This week work went into supporting multiple directional realtime lights in the new Vortex V3 renderer.
In the image above, we have a scene composed of several meshes, each with its own material, being affected by three directional lights. The lights have different directions and colors and the final image is a composition of all the color contributions coming from each light.
In order to make the most out of this functionality in the engine, I revamped the Light Component Inspector. It’s now possible to set the direction and color through the UI and see the results affect the scene immediately. You can see the new UI in the screenshot above.
Now, since lights are entities, I considered reusing the entity’s rotation as a way to rotate a predefined vector and thus defining the light. In the end, however, I decided against it. The main reason was that I think it is more clear to explicitly set the direction vector in the UI rather than having the user play with angles in their head to figure out an obscure internal vector. This way, you can specify the vector directly.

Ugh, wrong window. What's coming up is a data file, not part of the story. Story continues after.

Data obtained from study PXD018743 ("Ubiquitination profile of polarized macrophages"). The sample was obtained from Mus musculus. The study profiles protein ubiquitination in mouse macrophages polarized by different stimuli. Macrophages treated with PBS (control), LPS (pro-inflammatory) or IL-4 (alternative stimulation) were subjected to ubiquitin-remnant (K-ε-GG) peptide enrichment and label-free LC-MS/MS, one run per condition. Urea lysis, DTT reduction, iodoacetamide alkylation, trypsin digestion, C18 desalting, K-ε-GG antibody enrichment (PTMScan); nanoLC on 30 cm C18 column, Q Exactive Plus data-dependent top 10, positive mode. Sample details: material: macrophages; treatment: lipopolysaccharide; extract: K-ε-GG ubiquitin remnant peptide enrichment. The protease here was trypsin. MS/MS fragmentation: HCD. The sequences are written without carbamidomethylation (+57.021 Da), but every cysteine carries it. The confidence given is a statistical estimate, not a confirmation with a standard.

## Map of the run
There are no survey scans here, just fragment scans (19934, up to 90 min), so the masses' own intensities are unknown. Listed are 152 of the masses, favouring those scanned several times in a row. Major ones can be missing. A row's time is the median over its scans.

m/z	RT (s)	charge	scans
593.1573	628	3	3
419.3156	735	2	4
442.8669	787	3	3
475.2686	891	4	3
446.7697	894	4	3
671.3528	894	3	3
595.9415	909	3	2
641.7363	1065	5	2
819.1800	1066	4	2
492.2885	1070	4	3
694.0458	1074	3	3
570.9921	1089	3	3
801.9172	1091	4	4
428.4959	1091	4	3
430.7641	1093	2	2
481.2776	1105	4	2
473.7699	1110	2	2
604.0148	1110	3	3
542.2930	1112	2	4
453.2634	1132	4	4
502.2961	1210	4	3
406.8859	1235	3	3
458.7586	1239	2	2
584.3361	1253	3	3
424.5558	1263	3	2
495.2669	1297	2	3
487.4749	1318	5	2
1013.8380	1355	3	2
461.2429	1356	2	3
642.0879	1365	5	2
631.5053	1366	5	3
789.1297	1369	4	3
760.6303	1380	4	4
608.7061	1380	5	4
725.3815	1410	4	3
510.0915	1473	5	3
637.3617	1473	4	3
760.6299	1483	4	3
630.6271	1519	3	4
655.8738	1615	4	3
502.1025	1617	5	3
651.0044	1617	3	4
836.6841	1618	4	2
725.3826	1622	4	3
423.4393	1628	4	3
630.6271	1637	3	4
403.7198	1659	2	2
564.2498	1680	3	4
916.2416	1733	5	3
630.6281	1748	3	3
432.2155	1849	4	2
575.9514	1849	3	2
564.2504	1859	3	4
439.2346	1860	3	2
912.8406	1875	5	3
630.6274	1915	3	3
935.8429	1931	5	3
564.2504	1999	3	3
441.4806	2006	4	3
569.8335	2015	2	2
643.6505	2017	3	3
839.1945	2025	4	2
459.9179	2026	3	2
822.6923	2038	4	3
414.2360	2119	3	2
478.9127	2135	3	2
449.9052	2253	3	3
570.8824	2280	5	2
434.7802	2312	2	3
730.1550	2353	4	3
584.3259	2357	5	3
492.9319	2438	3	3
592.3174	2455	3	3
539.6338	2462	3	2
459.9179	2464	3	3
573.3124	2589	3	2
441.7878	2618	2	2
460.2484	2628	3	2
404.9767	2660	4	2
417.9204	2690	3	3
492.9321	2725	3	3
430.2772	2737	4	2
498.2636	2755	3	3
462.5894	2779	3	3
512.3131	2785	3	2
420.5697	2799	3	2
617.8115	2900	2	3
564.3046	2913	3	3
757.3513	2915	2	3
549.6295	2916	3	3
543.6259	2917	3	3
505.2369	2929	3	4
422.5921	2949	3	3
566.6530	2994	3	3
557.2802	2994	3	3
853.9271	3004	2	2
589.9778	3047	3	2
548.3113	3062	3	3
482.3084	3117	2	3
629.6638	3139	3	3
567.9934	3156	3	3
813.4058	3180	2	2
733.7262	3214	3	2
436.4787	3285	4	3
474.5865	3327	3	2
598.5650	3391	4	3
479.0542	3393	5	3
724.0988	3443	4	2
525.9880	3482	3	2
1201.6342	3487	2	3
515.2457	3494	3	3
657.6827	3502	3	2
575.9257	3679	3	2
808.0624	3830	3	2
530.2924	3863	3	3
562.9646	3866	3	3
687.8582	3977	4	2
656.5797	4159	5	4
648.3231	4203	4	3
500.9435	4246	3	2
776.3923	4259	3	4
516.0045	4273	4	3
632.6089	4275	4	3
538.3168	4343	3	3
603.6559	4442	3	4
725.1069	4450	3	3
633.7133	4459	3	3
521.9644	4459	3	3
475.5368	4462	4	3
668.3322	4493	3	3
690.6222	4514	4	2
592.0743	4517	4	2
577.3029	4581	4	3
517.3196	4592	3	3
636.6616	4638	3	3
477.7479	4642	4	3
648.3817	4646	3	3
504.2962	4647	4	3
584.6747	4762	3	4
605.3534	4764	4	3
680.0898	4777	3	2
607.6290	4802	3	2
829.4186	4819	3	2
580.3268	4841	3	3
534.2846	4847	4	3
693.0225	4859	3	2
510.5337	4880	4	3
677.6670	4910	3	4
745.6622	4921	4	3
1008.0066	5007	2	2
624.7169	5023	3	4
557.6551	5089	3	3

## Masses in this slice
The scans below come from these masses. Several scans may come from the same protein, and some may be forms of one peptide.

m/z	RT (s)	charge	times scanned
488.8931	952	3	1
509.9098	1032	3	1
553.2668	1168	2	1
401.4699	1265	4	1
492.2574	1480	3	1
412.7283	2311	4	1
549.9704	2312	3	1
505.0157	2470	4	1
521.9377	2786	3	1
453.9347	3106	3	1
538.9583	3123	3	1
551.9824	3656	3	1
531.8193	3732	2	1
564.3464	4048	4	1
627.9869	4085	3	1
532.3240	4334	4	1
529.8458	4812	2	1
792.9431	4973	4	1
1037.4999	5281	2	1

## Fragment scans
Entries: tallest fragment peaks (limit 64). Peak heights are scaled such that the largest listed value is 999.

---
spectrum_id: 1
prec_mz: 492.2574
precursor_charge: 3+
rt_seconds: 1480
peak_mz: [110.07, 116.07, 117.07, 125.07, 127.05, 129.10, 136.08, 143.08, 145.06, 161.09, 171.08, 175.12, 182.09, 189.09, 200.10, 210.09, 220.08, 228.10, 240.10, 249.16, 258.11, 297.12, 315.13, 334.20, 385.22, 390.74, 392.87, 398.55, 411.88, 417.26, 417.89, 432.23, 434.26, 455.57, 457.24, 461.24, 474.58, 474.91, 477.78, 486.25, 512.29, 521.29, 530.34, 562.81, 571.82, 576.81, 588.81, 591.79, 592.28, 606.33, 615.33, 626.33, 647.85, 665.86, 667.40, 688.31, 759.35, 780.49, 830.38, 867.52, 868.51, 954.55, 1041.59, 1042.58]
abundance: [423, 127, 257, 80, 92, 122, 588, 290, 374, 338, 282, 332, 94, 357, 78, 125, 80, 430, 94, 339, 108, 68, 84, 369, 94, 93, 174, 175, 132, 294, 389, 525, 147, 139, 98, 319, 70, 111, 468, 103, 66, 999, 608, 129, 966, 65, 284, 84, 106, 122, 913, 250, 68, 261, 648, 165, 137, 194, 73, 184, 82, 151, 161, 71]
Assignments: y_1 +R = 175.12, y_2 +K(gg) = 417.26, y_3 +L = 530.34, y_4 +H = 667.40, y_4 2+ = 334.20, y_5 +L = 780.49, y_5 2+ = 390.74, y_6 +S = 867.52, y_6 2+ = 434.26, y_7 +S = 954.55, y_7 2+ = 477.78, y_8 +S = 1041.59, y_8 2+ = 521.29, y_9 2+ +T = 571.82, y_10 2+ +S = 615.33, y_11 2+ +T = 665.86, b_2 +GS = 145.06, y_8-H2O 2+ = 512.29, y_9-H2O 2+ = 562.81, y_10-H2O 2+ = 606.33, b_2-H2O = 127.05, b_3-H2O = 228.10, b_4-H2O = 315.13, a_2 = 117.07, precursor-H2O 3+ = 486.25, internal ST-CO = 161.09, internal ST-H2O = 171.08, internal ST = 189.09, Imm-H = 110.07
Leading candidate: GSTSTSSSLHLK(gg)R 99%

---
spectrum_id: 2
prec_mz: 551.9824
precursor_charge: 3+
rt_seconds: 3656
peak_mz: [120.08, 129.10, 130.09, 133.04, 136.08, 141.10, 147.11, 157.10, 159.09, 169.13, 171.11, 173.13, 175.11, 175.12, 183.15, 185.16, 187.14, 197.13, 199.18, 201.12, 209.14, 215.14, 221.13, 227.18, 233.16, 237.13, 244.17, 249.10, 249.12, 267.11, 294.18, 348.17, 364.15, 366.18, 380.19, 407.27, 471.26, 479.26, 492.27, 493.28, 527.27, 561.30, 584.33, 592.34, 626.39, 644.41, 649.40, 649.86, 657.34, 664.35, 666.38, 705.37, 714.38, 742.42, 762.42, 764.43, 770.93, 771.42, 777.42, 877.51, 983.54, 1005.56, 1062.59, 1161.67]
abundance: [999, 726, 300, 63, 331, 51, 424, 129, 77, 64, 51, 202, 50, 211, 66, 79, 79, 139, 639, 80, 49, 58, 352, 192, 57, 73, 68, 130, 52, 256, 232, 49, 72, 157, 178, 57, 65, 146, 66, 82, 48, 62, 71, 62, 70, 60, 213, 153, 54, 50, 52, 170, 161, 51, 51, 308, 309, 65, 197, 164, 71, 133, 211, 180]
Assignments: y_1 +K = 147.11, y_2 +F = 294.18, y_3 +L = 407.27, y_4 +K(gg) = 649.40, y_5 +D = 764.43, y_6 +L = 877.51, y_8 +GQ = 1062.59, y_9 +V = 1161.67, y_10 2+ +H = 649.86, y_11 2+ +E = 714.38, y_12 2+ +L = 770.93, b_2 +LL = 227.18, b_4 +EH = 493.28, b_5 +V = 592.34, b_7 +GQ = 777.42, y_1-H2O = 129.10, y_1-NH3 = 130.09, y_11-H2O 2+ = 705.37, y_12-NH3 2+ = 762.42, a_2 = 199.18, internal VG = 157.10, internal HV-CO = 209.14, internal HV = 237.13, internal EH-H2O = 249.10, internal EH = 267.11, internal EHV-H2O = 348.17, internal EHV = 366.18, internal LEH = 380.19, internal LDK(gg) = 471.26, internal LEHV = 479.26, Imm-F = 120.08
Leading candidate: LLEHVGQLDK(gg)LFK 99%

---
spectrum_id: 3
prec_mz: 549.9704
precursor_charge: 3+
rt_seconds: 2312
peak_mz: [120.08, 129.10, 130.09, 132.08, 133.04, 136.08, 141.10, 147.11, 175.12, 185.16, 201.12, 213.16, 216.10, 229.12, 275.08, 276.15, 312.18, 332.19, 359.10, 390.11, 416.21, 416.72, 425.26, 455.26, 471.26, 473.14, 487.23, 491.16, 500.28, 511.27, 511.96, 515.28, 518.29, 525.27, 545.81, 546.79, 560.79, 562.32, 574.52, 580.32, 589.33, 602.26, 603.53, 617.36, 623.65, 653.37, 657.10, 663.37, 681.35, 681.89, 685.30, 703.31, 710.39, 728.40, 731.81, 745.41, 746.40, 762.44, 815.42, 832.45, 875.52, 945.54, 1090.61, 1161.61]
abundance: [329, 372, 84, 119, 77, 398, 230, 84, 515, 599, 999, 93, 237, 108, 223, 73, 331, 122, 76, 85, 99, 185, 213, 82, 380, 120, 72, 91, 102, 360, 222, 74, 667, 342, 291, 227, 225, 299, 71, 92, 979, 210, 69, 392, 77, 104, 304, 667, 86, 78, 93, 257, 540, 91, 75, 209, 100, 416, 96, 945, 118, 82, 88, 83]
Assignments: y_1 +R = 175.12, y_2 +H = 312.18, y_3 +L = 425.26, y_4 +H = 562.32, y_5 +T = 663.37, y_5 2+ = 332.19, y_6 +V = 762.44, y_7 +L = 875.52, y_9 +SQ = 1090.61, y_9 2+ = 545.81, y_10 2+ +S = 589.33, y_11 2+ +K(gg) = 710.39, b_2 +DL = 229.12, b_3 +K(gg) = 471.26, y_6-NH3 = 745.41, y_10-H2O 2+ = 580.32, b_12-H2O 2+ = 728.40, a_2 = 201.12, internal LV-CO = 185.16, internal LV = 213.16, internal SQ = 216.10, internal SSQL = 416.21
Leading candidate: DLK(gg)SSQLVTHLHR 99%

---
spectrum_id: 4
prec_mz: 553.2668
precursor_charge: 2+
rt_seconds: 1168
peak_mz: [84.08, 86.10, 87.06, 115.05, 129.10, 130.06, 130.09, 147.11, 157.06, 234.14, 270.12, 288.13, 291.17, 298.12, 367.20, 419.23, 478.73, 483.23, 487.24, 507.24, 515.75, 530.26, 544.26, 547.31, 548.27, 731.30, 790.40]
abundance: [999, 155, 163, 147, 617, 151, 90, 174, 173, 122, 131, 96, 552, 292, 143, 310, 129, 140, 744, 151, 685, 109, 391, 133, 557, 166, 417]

I’m pretty happy with the results. Internally, each light is computed individually and then all contributions are additive-blended onto the framebuffer. This means the cost of render n objects affected by m lights is going to be n + m draw calls. This is a big advantage over the forward rendering equivalent, which would require at least n * m draw calls.
Notably missing from the image above is color bleed. Photorealism is addictive: the more your approximate real life, the more you can tell when an image is synthetic if something is missing. This will be a topic for another time however.
Next week I want to make some additions to the material system to make it more powerful, as well as start implementing omnidirectional lights.
Stay tuned for more!